Anti-union Effort in Kentucky Is Ripped Straight from the Koch Playbook

Mary Bottari January 6, 2017

The Kentucky AFL-CIO is holding a rally at the Capitol at 8:30 a.m. this Saturday and is urging citizens to call their legislators. (Luke Sharrett/Bloomberg via Getty Images)

This arti­cle was first post­ed by the Cen­ter for Media and Democracy.

On the first day that the Ken­tucky leg­is­la­ture got under­way with a new­ly elect­ed Repub­li­can House, a Repub­li­can Sen­ate and a Repub­li­can gov­er­nor, the Koch broth­ers’ Amer­i­cans for Pros­per­i­ty group blew the whis­tle and leg­is­la­tors jumped to do their bidding.

This week, the Speak­er of the House Jeff Hoover rammed through the leg­is­la­ture three bills to break the back of unions and low­er wages for high­ly-skilled con­struc­tion workers.

It was bare-knuck­led par­ti­san pol­i­tics. We can pret­ty much do what­ev­er we want now!” crowed GOP Ken­tucky Rep. Jim DeCe­sare behind closed doors.

You have only to look at Trump’s nar­row vic­to­ry in Rust Belt states to under­stand why the GOP is des­per­ate to get rid of the Demo­c­ra­t­ic Par­ty’s boots on the ground.

Trump won by nar­row mar­gins in Wis­con­sin and Michi­gan and took Indi­ana. These are three states where unions — the only orga­nized voice for work­ing fam­i­lies able to stand up against CEOs and cor­po­rate elites — were crushed by right-wing gov­er­nors after Oba­ma won them in 2008.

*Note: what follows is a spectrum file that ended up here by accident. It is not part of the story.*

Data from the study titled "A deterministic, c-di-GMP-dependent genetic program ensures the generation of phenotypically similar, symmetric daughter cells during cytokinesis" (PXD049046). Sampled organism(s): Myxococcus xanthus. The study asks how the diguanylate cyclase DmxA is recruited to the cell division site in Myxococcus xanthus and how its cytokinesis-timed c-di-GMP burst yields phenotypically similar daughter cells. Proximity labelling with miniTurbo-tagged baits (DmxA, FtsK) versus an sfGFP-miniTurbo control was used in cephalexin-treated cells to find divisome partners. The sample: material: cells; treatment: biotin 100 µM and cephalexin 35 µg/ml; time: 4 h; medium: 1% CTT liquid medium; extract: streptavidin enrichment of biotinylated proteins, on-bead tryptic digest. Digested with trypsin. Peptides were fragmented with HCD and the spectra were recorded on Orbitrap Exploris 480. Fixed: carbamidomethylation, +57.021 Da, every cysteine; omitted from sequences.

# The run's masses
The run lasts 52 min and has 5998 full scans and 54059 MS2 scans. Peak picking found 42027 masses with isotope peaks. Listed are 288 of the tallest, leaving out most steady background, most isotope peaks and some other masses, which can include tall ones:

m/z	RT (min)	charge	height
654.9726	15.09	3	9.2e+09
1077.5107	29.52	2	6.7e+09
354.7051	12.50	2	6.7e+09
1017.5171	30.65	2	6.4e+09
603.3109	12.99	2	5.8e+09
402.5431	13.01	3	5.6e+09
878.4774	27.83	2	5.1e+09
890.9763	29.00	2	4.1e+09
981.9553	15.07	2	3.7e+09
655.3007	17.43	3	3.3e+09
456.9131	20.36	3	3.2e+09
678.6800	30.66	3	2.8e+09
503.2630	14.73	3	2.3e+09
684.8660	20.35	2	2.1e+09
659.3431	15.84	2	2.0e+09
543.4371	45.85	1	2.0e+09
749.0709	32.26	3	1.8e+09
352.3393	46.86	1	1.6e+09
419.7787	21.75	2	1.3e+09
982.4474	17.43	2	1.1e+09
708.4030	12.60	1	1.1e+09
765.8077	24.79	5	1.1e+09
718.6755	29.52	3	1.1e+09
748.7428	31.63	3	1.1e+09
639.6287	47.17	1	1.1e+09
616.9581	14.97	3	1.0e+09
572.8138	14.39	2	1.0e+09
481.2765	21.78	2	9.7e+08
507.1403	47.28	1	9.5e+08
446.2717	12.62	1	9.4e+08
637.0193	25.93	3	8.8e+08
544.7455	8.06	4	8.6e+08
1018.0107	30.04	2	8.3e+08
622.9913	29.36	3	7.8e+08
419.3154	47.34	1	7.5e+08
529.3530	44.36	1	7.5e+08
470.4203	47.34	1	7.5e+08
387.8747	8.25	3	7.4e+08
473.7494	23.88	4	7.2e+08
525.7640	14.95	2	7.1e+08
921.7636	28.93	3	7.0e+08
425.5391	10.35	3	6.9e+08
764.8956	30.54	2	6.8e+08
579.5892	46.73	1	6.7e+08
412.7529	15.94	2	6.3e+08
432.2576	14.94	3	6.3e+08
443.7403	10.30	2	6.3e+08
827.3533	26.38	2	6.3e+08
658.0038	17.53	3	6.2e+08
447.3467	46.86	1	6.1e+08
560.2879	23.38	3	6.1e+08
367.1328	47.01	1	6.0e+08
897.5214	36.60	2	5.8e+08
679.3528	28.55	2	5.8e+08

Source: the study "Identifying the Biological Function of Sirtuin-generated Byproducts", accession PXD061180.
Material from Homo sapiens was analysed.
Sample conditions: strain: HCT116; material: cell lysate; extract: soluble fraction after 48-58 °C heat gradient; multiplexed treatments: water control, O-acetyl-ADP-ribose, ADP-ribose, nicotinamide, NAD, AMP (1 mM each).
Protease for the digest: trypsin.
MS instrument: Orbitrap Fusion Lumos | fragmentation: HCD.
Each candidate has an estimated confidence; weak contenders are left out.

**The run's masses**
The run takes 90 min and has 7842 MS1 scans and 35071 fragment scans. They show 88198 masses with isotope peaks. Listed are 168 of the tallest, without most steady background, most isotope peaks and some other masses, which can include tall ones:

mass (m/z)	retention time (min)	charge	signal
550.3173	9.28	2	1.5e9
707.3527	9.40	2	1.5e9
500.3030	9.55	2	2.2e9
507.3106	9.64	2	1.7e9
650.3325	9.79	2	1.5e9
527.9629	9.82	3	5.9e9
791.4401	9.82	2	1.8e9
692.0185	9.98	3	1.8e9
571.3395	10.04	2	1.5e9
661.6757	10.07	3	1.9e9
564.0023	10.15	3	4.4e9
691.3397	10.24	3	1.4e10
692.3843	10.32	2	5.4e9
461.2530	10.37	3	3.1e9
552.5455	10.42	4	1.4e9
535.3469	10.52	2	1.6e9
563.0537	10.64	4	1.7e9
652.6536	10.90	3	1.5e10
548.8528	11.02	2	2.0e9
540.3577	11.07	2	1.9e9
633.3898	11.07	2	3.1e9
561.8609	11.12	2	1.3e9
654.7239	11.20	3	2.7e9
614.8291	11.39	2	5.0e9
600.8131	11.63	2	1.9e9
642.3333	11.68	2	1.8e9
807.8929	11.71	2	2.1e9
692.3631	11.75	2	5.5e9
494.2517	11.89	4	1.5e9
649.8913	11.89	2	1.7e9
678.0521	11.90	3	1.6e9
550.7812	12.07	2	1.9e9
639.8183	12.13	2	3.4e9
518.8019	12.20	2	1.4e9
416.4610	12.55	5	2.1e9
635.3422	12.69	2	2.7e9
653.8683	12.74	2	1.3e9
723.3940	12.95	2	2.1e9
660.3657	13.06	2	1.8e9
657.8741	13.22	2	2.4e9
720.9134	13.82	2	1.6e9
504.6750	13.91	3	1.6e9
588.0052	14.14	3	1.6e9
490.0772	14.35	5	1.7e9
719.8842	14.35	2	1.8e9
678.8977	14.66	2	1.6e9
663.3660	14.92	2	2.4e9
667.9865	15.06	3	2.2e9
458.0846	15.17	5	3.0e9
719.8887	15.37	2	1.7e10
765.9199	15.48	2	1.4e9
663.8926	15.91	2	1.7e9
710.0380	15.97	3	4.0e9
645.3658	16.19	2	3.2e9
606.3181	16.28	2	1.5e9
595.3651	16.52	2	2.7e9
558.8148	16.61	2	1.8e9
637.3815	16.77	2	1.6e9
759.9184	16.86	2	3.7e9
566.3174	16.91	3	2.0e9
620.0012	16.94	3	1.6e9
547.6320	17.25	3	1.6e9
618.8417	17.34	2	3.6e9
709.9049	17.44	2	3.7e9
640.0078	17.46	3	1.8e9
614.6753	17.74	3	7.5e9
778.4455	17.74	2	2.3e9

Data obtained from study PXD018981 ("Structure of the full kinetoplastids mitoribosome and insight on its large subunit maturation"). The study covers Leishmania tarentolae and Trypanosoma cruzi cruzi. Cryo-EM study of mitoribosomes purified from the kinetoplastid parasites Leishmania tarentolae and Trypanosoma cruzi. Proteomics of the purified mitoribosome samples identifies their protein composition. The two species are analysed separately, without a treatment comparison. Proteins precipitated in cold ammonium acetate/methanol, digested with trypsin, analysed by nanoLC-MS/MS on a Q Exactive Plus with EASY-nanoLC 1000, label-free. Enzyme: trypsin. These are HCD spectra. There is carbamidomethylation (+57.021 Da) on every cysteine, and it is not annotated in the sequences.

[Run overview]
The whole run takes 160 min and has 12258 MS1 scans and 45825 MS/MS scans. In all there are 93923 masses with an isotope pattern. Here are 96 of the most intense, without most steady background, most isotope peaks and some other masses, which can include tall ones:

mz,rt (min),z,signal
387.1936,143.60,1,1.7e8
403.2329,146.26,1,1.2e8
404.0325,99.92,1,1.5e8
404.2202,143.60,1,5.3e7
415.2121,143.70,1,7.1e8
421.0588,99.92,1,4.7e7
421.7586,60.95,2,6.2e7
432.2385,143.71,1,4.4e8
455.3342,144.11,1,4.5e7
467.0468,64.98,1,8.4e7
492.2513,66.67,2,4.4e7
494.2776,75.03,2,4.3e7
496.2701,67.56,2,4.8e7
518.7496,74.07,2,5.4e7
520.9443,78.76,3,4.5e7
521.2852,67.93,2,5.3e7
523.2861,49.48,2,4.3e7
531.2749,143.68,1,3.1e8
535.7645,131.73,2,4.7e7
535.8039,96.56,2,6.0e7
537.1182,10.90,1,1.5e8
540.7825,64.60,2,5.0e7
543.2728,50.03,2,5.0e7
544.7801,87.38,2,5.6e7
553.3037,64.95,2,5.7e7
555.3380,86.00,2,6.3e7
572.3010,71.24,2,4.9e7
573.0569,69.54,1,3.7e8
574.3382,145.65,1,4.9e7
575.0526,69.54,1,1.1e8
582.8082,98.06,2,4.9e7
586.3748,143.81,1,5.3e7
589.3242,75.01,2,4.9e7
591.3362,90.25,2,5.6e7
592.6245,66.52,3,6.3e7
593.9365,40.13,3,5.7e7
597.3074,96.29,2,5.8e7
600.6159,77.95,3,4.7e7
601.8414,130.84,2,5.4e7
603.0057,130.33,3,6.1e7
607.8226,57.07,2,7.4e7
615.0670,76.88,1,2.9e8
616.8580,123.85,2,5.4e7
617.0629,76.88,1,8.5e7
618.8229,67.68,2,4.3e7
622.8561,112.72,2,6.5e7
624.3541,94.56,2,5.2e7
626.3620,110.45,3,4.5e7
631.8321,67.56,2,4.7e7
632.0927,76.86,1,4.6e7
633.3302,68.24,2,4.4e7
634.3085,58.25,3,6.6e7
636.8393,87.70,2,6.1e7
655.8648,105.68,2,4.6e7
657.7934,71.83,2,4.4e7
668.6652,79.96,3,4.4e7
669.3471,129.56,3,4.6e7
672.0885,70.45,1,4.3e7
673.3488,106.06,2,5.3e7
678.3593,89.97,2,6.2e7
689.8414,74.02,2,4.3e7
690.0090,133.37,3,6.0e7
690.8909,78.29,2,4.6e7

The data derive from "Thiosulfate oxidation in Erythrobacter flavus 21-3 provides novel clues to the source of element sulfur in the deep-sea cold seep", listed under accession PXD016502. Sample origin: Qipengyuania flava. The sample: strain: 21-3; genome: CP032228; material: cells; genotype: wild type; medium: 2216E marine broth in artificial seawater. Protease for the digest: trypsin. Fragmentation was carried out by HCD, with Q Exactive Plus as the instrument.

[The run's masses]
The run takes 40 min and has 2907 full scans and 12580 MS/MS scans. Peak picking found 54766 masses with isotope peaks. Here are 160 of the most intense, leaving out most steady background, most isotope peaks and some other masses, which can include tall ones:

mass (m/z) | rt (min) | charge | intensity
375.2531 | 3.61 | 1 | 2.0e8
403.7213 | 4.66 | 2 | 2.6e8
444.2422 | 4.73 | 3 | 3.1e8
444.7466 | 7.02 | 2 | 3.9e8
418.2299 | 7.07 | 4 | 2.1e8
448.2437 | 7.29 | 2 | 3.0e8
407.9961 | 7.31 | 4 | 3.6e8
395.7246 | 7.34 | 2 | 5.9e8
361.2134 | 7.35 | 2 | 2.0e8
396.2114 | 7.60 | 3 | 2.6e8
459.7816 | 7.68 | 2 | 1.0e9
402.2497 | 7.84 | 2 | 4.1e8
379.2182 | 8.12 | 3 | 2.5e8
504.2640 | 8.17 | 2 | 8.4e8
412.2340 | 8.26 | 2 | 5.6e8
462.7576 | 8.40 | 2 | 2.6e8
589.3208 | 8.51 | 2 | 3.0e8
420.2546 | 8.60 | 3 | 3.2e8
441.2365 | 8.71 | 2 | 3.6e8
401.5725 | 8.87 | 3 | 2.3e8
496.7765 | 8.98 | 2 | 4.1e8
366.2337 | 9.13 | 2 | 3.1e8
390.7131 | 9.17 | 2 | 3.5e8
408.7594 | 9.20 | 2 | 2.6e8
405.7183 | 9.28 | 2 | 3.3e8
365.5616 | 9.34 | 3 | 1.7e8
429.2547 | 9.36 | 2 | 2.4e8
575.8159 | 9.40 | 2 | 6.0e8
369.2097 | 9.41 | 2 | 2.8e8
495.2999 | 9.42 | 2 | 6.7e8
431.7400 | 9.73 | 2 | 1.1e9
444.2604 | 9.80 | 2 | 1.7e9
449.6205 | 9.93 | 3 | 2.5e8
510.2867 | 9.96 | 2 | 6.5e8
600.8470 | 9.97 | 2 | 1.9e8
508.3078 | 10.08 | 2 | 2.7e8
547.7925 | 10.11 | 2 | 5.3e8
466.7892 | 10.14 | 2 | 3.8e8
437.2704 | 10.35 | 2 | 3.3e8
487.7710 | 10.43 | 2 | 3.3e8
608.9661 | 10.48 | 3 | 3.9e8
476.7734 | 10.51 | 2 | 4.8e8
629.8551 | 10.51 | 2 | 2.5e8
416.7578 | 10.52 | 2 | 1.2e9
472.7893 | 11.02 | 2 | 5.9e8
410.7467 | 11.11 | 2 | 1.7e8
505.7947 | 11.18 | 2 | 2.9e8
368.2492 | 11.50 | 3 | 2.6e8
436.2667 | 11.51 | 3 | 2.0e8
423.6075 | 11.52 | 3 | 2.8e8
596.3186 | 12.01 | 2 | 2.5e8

In Wis­con­sin, union mem­ber­ship is down an esti­mat­ed 133,000 since Gov­er­nor Scott Walk­er destroyed a 50 year tra­di­tion of peace­ful col­lec­tive bar­gain­ing for high­er wages. Trump’s mar­gin of vic­to­ry? Less than 30,000.

Tra­cy Sharpe of the Koch-backed State Pol­i­cy Net­work (SPN) boast­ed of the suc­cess of the union-bust­ing strat­e­gy in a recent Wall Street Jour­al arti­cle enti­tled The spoils of a Repub­li­can State Con­quest.” When you chip away at one of the pow­er sources that also does a lot of get-out-the-vote. I think that helps for sure,” she chirped.

KY GOP close­ly fol­lows Koch/​ALEC gameplan

The three bills being rushed though com­mit­tee hear­ings this week bor­row heav­i­ly from the Amer­i­can Leg­isla­tive Exchange Coun­cil (ALEC) library of bills craft­ed by cor­po­rate lob­by­ists and politi­cians behind closed doors at ALEC meet­ings. ALEC and SPN groups work hand in hand to present the bills as inno­v­a­tive pub­lic pol­i­cy, but scratch the sur­face and a pay to play mod­el appears.